“We still say in the United States that 480,000 Americans die of tobacco every year. That’s exactly what I said in 1992. It’s a tragedy.” 

All life is sacred and needs to be protected, thus when there is a pandemic such as the recent outbreak of CoVID-19 along with other emergencies such as HIV/Aids, Malaria, Ebola, Cholera etc., the world joins hands to combat them with full force. 

Globally, over 8 million people who smoke die from smoke-related illness every year. This must be regarded as a global concern — a pandemic like issue that needs to be addressed — especially for the African continent which is lagging behind in as far as the calls for African scientists and experts is concerned — for the adoption of tobacco and substance harm reduction public health strategies and tobacco control.

During a panel discussion at the second Harm Reduction Exchange conference for African journalists held in Nairobi, Kenya on December 1, 2022, it was observed that there are many scientific innovations that cigarette manufacturers are coming up with that are in line with reducing tobacco harm, but they are yet to infiltrate the African market. 

One of the biggest buyers of Malawi tobacco, Phillip Morris International (PMI) has invented the IQOS — a smoke-free innovation that continues to attest that the modified risk tobacco product is less harmful than tobacco cigarettes.

Over the past seven years since its invention, numerous studies have been conducted. 43 global independent labs have confirmed that the IQOS has a minimal effect on biological processes in people compared to conventional smoking. 

The novel risk-reduced product is designed to assist people who smoke and who want to stop the habit but are failing to do so – mainly due to strong withdrawal effects – by offering them an alternative for their nicotine cravings. 

Several versions of the IQOS have been made but they are mainly accessible in the developed western countries with South Africa — closest to Malawi — having them available on the market albeit at an expensive price point.

Other African countries’ leadership have altogether banned such harm reduction gadgets, as they still produce some smoke-like vapour, although such vapour is not as harmful as smoke from tobacco cigarettes.

In his presentation — entitled ‘Harm Reduction: Making a difference in Africa’ — Professor Abdoul Kasse from Senegal, one of Africa’s fiercest medical professionals who advocates for harm reduction strategy adoption, attested that harm from tobacco cigarettes is not from nicotine but from the tar. 

He said: “There are misconceptions that people who smoke eventually suffer from various ailments, including lung cancer due to the intake of nicotine but stressed that it is not the nicotine but the carcinogens from the burning process and the tar that cause illness, which are not found in safe nicotine products such as PMI’s IQOS.”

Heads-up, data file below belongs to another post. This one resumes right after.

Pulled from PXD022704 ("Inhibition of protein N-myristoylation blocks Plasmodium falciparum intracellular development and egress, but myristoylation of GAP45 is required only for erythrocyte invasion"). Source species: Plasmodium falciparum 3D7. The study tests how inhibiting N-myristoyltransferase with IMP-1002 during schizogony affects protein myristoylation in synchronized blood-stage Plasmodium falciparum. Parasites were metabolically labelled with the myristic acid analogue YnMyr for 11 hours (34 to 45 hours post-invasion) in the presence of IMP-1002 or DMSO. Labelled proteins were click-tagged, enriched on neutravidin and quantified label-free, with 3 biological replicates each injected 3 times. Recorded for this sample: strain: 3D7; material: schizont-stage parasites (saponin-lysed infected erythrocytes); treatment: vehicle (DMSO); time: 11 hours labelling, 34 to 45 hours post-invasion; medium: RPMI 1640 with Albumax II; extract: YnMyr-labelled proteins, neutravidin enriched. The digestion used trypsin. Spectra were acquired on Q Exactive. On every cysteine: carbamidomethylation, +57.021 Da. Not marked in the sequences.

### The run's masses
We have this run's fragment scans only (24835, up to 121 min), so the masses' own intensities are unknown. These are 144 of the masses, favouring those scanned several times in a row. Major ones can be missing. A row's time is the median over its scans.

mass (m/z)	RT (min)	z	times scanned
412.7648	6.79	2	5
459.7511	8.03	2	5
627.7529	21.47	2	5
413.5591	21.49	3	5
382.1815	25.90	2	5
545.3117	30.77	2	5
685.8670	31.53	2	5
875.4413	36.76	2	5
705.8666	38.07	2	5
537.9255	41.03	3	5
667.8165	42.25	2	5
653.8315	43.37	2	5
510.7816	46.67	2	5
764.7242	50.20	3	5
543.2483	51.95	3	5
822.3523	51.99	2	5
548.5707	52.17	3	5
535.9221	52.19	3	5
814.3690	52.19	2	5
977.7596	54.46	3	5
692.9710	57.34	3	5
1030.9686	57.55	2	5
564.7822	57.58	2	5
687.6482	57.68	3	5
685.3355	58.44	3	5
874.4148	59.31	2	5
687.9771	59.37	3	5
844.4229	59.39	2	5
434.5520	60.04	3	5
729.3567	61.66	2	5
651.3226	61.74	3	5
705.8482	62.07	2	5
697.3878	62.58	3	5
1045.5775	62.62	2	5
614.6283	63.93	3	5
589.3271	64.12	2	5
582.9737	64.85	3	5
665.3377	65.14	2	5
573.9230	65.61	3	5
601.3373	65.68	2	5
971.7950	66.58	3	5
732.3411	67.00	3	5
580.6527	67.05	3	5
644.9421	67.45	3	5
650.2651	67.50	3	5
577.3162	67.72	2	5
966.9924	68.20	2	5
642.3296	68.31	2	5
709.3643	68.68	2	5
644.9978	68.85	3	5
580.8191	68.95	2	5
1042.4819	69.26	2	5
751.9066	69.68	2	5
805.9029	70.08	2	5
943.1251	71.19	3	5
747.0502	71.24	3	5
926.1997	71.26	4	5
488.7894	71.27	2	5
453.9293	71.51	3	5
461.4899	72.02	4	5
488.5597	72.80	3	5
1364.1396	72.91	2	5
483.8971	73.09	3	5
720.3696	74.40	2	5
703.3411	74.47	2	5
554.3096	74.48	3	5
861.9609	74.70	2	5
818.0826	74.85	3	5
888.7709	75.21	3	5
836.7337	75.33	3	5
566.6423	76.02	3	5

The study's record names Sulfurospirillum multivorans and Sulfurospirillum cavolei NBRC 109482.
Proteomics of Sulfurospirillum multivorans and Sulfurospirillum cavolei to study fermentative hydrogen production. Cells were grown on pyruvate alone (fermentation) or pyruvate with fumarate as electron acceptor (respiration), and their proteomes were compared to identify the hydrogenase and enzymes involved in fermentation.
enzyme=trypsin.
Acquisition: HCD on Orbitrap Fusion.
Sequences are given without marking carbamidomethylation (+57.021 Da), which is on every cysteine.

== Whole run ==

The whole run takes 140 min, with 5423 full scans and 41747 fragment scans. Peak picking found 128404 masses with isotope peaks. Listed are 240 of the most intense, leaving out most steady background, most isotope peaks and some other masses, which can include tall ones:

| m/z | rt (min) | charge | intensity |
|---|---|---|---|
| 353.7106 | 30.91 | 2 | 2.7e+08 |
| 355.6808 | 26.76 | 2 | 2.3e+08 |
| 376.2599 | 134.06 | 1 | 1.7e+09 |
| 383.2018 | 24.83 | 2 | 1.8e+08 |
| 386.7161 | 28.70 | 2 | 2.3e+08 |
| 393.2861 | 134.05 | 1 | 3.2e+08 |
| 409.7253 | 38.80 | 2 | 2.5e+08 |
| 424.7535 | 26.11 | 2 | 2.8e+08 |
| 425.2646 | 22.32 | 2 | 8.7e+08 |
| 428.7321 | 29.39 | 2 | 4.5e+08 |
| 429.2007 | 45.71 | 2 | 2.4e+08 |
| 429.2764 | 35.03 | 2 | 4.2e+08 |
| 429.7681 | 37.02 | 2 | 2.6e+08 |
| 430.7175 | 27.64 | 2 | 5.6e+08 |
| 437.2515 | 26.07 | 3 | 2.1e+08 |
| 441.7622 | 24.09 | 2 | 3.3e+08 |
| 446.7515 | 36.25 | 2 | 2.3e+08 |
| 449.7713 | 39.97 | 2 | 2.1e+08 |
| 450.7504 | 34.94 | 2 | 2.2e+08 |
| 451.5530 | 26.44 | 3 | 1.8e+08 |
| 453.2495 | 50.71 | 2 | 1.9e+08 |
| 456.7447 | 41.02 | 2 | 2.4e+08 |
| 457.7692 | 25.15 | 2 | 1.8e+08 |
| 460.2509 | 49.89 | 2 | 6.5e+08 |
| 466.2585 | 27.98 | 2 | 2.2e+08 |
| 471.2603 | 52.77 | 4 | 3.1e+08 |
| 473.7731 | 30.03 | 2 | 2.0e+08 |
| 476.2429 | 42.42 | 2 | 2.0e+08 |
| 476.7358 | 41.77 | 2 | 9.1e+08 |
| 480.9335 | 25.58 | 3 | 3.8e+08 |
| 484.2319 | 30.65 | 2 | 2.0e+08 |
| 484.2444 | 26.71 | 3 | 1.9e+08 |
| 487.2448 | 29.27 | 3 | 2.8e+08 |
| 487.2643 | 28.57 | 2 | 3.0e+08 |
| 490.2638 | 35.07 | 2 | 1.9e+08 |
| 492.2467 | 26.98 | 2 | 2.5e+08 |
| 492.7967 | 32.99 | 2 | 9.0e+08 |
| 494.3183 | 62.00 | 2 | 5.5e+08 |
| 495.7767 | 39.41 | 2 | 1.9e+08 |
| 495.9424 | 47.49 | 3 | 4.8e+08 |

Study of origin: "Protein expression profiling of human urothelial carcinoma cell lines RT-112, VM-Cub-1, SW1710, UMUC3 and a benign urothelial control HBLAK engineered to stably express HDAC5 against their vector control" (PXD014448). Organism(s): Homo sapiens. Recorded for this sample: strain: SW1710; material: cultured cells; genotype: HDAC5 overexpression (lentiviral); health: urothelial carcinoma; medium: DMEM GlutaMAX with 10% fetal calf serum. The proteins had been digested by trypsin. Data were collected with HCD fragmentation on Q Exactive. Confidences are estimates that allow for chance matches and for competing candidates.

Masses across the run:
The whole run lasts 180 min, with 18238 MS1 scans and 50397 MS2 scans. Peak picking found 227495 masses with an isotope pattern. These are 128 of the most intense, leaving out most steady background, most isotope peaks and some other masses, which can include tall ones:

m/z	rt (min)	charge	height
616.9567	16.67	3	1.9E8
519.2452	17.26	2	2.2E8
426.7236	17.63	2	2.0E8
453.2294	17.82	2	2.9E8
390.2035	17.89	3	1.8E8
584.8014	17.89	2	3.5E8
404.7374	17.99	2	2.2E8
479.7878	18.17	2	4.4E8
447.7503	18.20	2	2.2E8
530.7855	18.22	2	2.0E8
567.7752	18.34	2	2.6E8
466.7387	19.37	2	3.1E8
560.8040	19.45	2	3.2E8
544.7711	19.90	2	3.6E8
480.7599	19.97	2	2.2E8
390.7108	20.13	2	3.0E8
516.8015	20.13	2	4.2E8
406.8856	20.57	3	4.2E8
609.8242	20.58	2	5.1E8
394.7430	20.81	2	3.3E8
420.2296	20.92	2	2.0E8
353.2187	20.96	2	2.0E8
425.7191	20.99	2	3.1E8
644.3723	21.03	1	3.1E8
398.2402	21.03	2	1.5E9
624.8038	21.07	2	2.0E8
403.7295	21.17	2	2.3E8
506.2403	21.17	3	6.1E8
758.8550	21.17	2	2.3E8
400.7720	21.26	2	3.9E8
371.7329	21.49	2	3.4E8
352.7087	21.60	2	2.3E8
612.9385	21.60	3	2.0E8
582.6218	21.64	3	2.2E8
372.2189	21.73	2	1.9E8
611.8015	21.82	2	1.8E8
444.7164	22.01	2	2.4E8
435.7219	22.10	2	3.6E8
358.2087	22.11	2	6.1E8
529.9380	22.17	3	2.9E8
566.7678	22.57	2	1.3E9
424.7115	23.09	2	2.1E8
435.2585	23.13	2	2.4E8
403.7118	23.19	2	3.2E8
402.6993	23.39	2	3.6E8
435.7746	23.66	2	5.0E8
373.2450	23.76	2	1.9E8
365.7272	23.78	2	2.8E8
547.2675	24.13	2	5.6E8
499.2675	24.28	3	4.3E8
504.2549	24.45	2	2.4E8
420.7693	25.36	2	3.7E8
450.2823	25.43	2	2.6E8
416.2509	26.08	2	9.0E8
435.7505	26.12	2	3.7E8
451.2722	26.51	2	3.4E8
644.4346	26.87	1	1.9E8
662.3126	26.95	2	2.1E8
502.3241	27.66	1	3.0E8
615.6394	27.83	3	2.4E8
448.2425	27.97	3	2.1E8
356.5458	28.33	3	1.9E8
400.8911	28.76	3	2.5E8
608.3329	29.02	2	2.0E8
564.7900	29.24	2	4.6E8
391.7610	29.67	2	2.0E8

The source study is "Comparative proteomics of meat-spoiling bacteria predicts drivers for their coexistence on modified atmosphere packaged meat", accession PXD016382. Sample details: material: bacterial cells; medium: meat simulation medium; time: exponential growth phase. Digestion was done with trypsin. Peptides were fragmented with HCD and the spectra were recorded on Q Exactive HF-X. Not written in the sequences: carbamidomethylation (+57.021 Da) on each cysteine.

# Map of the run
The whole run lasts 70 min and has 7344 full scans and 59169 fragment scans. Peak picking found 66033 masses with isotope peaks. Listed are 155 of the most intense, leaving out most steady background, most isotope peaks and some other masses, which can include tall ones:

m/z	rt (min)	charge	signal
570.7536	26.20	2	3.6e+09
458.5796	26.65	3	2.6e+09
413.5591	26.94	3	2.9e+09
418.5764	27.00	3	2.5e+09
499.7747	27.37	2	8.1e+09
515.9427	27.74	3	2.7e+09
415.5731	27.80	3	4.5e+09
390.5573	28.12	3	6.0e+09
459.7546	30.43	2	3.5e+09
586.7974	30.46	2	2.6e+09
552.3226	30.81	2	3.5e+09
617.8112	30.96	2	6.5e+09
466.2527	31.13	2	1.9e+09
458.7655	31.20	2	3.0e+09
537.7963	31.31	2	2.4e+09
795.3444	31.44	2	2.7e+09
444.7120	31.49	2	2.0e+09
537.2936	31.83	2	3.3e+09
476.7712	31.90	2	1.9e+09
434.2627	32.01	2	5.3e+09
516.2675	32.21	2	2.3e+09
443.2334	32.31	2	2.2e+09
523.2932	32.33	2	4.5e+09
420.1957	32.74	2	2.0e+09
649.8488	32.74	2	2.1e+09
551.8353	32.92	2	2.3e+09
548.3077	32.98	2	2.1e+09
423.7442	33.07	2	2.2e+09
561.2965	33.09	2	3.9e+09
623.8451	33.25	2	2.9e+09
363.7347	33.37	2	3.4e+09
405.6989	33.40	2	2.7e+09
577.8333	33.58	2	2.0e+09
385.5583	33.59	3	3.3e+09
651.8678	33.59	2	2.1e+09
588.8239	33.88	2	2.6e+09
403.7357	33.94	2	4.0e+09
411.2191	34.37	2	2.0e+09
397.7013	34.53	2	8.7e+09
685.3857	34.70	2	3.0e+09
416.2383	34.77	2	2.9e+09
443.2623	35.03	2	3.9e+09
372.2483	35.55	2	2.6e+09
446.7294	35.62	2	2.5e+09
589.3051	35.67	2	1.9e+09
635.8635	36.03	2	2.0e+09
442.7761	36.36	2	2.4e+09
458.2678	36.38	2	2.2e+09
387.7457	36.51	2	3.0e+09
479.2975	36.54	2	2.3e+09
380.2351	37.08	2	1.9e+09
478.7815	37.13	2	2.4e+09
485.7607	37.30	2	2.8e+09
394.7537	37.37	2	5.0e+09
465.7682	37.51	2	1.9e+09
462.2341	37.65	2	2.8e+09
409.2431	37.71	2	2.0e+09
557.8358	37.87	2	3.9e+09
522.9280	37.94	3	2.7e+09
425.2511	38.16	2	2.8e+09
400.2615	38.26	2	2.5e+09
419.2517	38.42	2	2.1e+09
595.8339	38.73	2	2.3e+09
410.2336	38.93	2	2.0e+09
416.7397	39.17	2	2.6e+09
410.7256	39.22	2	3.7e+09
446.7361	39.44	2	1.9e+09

Prof. Kassé — who is a world renowned and awarded oncologist and a Professor of surgery at the Cancer Institute in Senegal — emphasized that 30% of people who eventually suffer from cancer are associated with combustible tobacco cigarettes whose smoke also affects non-smokers — something which the IQOS and other safer nicotine products do not.

“Nicotine does not cause cancer but the tar does,” he emphasized. “People who smoke crave for the nicotine, which is very addictive as is caffein that is also found in coffee and other disease medicines. 

“However, addictive substances in coffee and various medicines are consumed by one individual and do not affect those surrounding them, while smoke from tobacco cigarettes is affects those who do not smoke.”

Prof. Kassé said this is where there was need to press for harm reduction to protect those who do not smoke as well as assisting people to quit the habit by using safer nicotine products. He said that “Harm Reduction is a powerful public health tool that has the potential to reduce cancer by 30% and should be at the centre of all public health development strategies”.

“Harm reduction has already benefited many people in public health and is the most viable alternative in tobacco control. It applies to areas where there is a need to reduce the harm associated with a practice or consumption of a substance that is overused in society leading to increased morbidity and mortality.

“Innovative Harm Reduction initiatives will help to keep more Africans alive. Tobacco Harm Reduction initiatives, including the use of popular e-cigarettes, nicotine patches and chewing gums have continued to generate a lot of misunderstanding in both the public health community and in the media.”

“However, there is evidence that the use of potentially less harmful alternatives than cigarettes for those who are not willing or cannot give up smoking with currently approved methods may be a solution, not necessarily the best for everyone but by far better than continuous smoking.

“Where cessation repeatedly fails, switching to less harmful products is expected to result in benefits for many smokers,” said the Professor.

Follow and Subscribe Nyasa TV :

Sharing is caring!

Follow us in Twitter
Read previous post:
Chakwera says Africa, China have not utilized partnership to full potential

Malawi President Dr. Lazarus McCarthy Chakwera has lamented failure by Africa and China to utilize their partnership to the full...